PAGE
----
The pair died a few months apart in 2009 – Rumpuscat of complications from a heart condition, and Growltiger apparently of lymphoma. Oh, how Greg and I cried together over those twin losses! I like to think that now, they are all together again.
#5 – Ferdinand (c.1996 – Oct 1, 2010).
Back in our innocent San Francisco days in the summer of 1999, Greg and I were grief-stricken by the loss of our first cat, Moppet.
We decided that the best action we could take for ourselves and for animals was to adopt another needy cat. Grateful as we were to the non-profit veterinary facility and adoption center Pets Unlimited (now merged with The San Francisco SPCA) for the care they had given our Moppet, we decided to adopt another cat from them.
“Mr. Socks”, approximately three years old, captured my heart immediately when he came to the front of his cage to greet me. When I learned that he had served for over a year as the facility’s main blood donor kitty, and that he was the only cat who would tolerate his cage being placed next to a dog’s, I knew he was the one. I still remember the adoption coordinator happily shouting out to her colleagues “Mr. Socks is going home!”
I renamed him Ferdinand, after a pacifist bull who was among my favorite characters in literature.
Ferdinand (“Ferdy”) lived with Greg and me for the duration of our San Francisco years – and then traveled cross-country with us to McLean VA, New York City, and back to Arlington VA. He became fast friends with our other cats, and was one of a trio Greg dubbed my “three boyfriends” because they insisted on sleeping next to me in bed every night.
In September 2010, Ferdy abruptly stopped eating, and was diagnosed with carcinomatosis. Greg and I did our best to pursue treatment through our Northern Virginia specialist vet – but ultimately determined that euthanasia was our best option. Ferdy died in our arms on October 1, 2010.
#6 and #7 – Fox (c.1999- Jan. 22, 2014) and Dana (c.1998 – Sept. 27, 2010).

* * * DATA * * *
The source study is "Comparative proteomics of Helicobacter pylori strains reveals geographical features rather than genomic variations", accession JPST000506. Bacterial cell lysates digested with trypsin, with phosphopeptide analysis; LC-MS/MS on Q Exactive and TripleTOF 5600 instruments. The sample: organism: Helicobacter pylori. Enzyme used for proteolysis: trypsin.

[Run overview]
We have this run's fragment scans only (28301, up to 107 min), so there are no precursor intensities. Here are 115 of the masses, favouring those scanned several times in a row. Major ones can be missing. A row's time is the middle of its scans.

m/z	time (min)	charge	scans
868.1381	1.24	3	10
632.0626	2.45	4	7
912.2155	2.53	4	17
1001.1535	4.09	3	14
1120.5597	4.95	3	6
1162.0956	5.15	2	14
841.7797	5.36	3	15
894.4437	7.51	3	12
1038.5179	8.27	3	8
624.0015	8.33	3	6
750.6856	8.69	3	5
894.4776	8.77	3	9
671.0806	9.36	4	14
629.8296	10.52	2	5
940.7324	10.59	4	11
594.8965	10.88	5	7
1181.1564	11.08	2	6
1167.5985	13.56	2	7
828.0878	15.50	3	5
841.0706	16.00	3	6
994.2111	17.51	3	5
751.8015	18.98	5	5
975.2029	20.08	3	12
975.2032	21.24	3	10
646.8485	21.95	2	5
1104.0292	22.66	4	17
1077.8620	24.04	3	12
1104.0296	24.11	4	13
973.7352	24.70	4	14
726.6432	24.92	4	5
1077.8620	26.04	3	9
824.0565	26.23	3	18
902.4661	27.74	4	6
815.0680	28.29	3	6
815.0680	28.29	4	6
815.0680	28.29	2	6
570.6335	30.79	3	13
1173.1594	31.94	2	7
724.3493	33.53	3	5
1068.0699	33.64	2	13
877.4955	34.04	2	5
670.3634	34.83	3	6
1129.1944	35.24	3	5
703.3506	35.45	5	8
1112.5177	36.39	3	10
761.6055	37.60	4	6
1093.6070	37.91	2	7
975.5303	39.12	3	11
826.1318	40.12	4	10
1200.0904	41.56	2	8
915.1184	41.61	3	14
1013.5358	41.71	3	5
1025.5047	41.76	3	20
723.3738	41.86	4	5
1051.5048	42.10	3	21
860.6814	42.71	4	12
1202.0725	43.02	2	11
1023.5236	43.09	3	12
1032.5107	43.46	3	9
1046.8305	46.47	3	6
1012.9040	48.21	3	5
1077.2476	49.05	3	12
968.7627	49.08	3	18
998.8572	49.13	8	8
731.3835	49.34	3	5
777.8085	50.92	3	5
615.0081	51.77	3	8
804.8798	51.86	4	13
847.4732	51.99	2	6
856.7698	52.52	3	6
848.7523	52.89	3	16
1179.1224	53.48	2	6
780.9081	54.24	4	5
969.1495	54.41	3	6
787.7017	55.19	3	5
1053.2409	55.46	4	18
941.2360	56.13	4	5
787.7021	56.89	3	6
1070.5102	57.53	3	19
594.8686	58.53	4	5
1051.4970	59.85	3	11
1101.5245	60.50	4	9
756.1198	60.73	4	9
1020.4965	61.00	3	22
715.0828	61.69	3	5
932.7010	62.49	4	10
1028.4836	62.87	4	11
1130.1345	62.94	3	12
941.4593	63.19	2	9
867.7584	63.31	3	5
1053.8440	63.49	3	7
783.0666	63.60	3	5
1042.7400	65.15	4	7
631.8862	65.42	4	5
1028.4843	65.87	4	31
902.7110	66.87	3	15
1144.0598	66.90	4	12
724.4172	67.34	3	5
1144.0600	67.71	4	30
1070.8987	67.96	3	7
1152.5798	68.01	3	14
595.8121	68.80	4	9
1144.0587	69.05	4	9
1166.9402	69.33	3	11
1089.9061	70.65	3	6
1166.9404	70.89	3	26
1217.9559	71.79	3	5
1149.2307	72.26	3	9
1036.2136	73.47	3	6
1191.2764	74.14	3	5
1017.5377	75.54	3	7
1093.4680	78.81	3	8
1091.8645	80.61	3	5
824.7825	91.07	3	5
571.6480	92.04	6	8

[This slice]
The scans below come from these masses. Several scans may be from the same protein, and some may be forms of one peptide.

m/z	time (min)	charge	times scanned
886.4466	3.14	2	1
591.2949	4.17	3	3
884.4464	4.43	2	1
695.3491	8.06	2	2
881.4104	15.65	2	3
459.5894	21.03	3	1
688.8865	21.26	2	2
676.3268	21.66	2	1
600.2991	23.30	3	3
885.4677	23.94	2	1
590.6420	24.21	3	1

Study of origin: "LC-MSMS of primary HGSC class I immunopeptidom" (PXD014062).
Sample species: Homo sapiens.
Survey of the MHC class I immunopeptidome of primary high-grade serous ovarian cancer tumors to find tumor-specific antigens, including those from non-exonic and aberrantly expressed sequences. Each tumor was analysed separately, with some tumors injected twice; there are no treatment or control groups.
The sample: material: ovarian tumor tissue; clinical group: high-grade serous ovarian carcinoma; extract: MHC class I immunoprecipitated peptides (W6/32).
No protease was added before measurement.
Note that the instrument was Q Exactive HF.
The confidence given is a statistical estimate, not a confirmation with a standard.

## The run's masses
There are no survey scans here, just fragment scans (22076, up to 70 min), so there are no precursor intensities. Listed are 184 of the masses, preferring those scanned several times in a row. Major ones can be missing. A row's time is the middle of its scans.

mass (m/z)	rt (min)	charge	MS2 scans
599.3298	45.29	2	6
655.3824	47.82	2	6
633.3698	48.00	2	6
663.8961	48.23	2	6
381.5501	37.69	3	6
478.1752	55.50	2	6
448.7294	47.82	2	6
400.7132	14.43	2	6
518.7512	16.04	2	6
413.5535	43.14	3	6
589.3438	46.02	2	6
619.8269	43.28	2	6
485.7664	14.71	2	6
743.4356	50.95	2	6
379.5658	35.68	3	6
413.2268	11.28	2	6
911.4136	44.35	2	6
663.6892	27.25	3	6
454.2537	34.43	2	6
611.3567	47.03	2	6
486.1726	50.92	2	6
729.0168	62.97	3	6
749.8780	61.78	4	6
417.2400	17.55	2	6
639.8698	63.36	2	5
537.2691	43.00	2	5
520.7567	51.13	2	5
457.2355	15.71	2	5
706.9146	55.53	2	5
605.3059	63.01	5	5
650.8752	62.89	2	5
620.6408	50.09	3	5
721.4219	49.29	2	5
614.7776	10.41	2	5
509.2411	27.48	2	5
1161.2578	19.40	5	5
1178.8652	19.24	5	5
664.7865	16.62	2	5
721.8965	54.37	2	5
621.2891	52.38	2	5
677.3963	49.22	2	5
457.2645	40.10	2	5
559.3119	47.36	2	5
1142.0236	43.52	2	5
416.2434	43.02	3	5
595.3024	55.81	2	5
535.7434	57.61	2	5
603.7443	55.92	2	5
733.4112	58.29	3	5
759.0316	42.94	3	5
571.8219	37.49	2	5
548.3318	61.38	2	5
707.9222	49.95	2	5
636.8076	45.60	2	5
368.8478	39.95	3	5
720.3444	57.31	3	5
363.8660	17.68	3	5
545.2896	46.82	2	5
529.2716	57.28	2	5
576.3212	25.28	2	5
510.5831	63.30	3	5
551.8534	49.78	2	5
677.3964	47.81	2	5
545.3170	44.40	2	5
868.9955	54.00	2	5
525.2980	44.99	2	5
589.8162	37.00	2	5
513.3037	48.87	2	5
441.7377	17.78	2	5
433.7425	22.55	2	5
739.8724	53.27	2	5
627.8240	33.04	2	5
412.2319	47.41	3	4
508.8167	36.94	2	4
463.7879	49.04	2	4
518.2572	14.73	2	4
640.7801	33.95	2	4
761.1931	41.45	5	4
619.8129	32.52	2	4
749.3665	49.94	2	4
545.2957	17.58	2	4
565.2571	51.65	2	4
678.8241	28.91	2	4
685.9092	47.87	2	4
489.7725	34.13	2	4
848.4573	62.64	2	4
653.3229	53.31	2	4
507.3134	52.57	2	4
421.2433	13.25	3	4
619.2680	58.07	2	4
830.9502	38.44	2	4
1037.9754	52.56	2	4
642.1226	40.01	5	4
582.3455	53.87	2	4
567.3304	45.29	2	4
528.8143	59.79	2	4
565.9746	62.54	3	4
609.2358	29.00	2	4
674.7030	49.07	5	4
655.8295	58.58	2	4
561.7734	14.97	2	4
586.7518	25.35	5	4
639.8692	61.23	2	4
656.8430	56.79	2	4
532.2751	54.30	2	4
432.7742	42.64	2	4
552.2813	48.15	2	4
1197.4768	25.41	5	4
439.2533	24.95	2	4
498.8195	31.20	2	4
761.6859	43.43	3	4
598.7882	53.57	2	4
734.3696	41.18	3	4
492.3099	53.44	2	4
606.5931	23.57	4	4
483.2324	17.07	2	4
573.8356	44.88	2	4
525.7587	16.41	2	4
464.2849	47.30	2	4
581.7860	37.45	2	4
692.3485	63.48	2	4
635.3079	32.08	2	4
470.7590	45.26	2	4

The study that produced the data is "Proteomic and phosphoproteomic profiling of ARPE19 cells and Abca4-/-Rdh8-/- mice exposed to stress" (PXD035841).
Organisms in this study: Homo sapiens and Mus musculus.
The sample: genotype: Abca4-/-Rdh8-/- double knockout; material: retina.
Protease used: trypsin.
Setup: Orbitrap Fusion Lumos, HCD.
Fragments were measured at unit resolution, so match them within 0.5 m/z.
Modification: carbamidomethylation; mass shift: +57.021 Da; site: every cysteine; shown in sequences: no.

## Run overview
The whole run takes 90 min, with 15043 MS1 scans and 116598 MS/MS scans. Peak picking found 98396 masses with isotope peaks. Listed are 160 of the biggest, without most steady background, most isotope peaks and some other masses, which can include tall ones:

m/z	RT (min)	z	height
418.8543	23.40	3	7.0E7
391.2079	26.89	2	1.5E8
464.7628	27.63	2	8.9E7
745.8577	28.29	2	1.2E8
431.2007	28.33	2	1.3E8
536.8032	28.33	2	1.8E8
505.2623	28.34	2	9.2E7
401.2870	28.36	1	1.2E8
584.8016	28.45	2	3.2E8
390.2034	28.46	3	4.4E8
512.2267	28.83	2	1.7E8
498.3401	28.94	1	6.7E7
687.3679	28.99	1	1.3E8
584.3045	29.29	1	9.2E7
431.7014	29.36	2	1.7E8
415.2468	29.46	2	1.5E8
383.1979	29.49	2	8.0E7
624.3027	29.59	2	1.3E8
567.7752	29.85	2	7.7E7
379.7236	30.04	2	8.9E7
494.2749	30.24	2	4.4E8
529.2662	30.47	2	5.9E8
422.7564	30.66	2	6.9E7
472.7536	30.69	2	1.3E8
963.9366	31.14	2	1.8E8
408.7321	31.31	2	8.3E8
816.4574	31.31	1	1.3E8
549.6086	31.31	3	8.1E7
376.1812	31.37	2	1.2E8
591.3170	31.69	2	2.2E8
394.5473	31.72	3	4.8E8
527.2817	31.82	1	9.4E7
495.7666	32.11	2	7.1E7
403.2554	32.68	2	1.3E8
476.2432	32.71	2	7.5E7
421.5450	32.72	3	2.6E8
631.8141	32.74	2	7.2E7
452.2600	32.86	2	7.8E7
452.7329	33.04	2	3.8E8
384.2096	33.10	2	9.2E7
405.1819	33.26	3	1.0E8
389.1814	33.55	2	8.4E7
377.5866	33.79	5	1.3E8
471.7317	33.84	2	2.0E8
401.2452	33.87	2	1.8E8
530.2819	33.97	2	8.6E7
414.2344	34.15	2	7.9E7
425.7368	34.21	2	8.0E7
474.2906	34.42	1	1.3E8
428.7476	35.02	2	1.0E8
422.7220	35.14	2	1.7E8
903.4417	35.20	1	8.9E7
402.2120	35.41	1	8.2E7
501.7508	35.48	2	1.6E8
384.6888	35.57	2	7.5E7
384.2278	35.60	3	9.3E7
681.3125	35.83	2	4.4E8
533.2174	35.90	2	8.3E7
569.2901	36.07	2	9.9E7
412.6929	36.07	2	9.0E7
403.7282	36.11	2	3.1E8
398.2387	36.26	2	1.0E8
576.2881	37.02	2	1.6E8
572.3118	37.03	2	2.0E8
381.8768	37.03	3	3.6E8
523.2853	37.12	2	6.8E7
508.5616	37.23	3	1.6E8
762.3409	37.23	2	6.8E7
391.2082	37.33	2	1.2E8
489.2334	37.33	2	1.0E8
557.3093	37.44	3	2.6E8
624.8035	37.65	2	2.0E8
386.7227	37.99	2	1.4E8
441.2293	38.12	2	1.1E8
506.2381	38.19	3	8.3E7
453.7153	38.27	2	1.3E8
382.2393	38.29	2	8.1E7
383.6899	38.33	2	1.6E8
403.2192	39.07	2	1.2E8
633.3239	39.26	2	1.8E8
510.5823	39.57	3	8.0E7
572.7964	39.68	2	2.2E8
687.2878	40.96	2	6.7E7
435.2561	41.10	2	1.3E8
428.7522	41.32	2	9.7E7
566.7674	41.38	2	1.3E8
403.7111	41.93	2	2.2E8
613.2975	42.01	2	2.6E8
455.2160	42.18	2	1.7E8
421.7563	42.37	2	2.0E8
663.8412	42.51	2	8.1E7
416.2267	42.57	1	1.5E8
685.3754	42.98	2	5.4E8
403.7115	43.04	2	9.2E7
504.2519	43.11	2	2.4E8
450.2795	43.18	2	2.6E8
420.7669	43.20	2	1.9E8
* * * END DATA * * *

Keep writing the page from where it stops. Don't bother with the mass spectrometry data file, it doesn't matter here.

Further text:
On July 4, 2000, Greg and I were living in a small San Francisco house with four cats, and we had decided it was time to add a dog to our family. So we looked on Craigslist and saw that Home At Last Rescue was seeking foster homes for border collie puppies. We thought this could be a perfect way to ease in! So we called, and got a foster home address in Berkeley to go see those border collie puppies. And what did we find? A yard full of a dozen big adult dogs, no border collies and no puppies anywhere to be found.
The foster person pointed to one pair in particular, about 80 pounds each, who had just been picked up from the street eating out of garbage cans. “These two really need a home,” she said. This was obviously a bait-and-switch, but Greg immediately appreciated that it was a clever way to serve a higher purpose, and immediately agreed to take the dogs. We drove Fox and Dana home in our little sedan. We hadn’t even bought bowls or leashes or anything. And for a long time they behaved like the street dogs they were – they snarled at every other dog they passed, escaped from our yard, and chased kids on skateboards.
But somehow, little by little, they mellowed and we made it work – these dogs lived with us in San Francisco, and then traveled with us to Virginia, New York City, and back to Virginia.
Dana was with us for ten years, and Fox for over 13 years. And now Greg and Fox and Dana are all together again.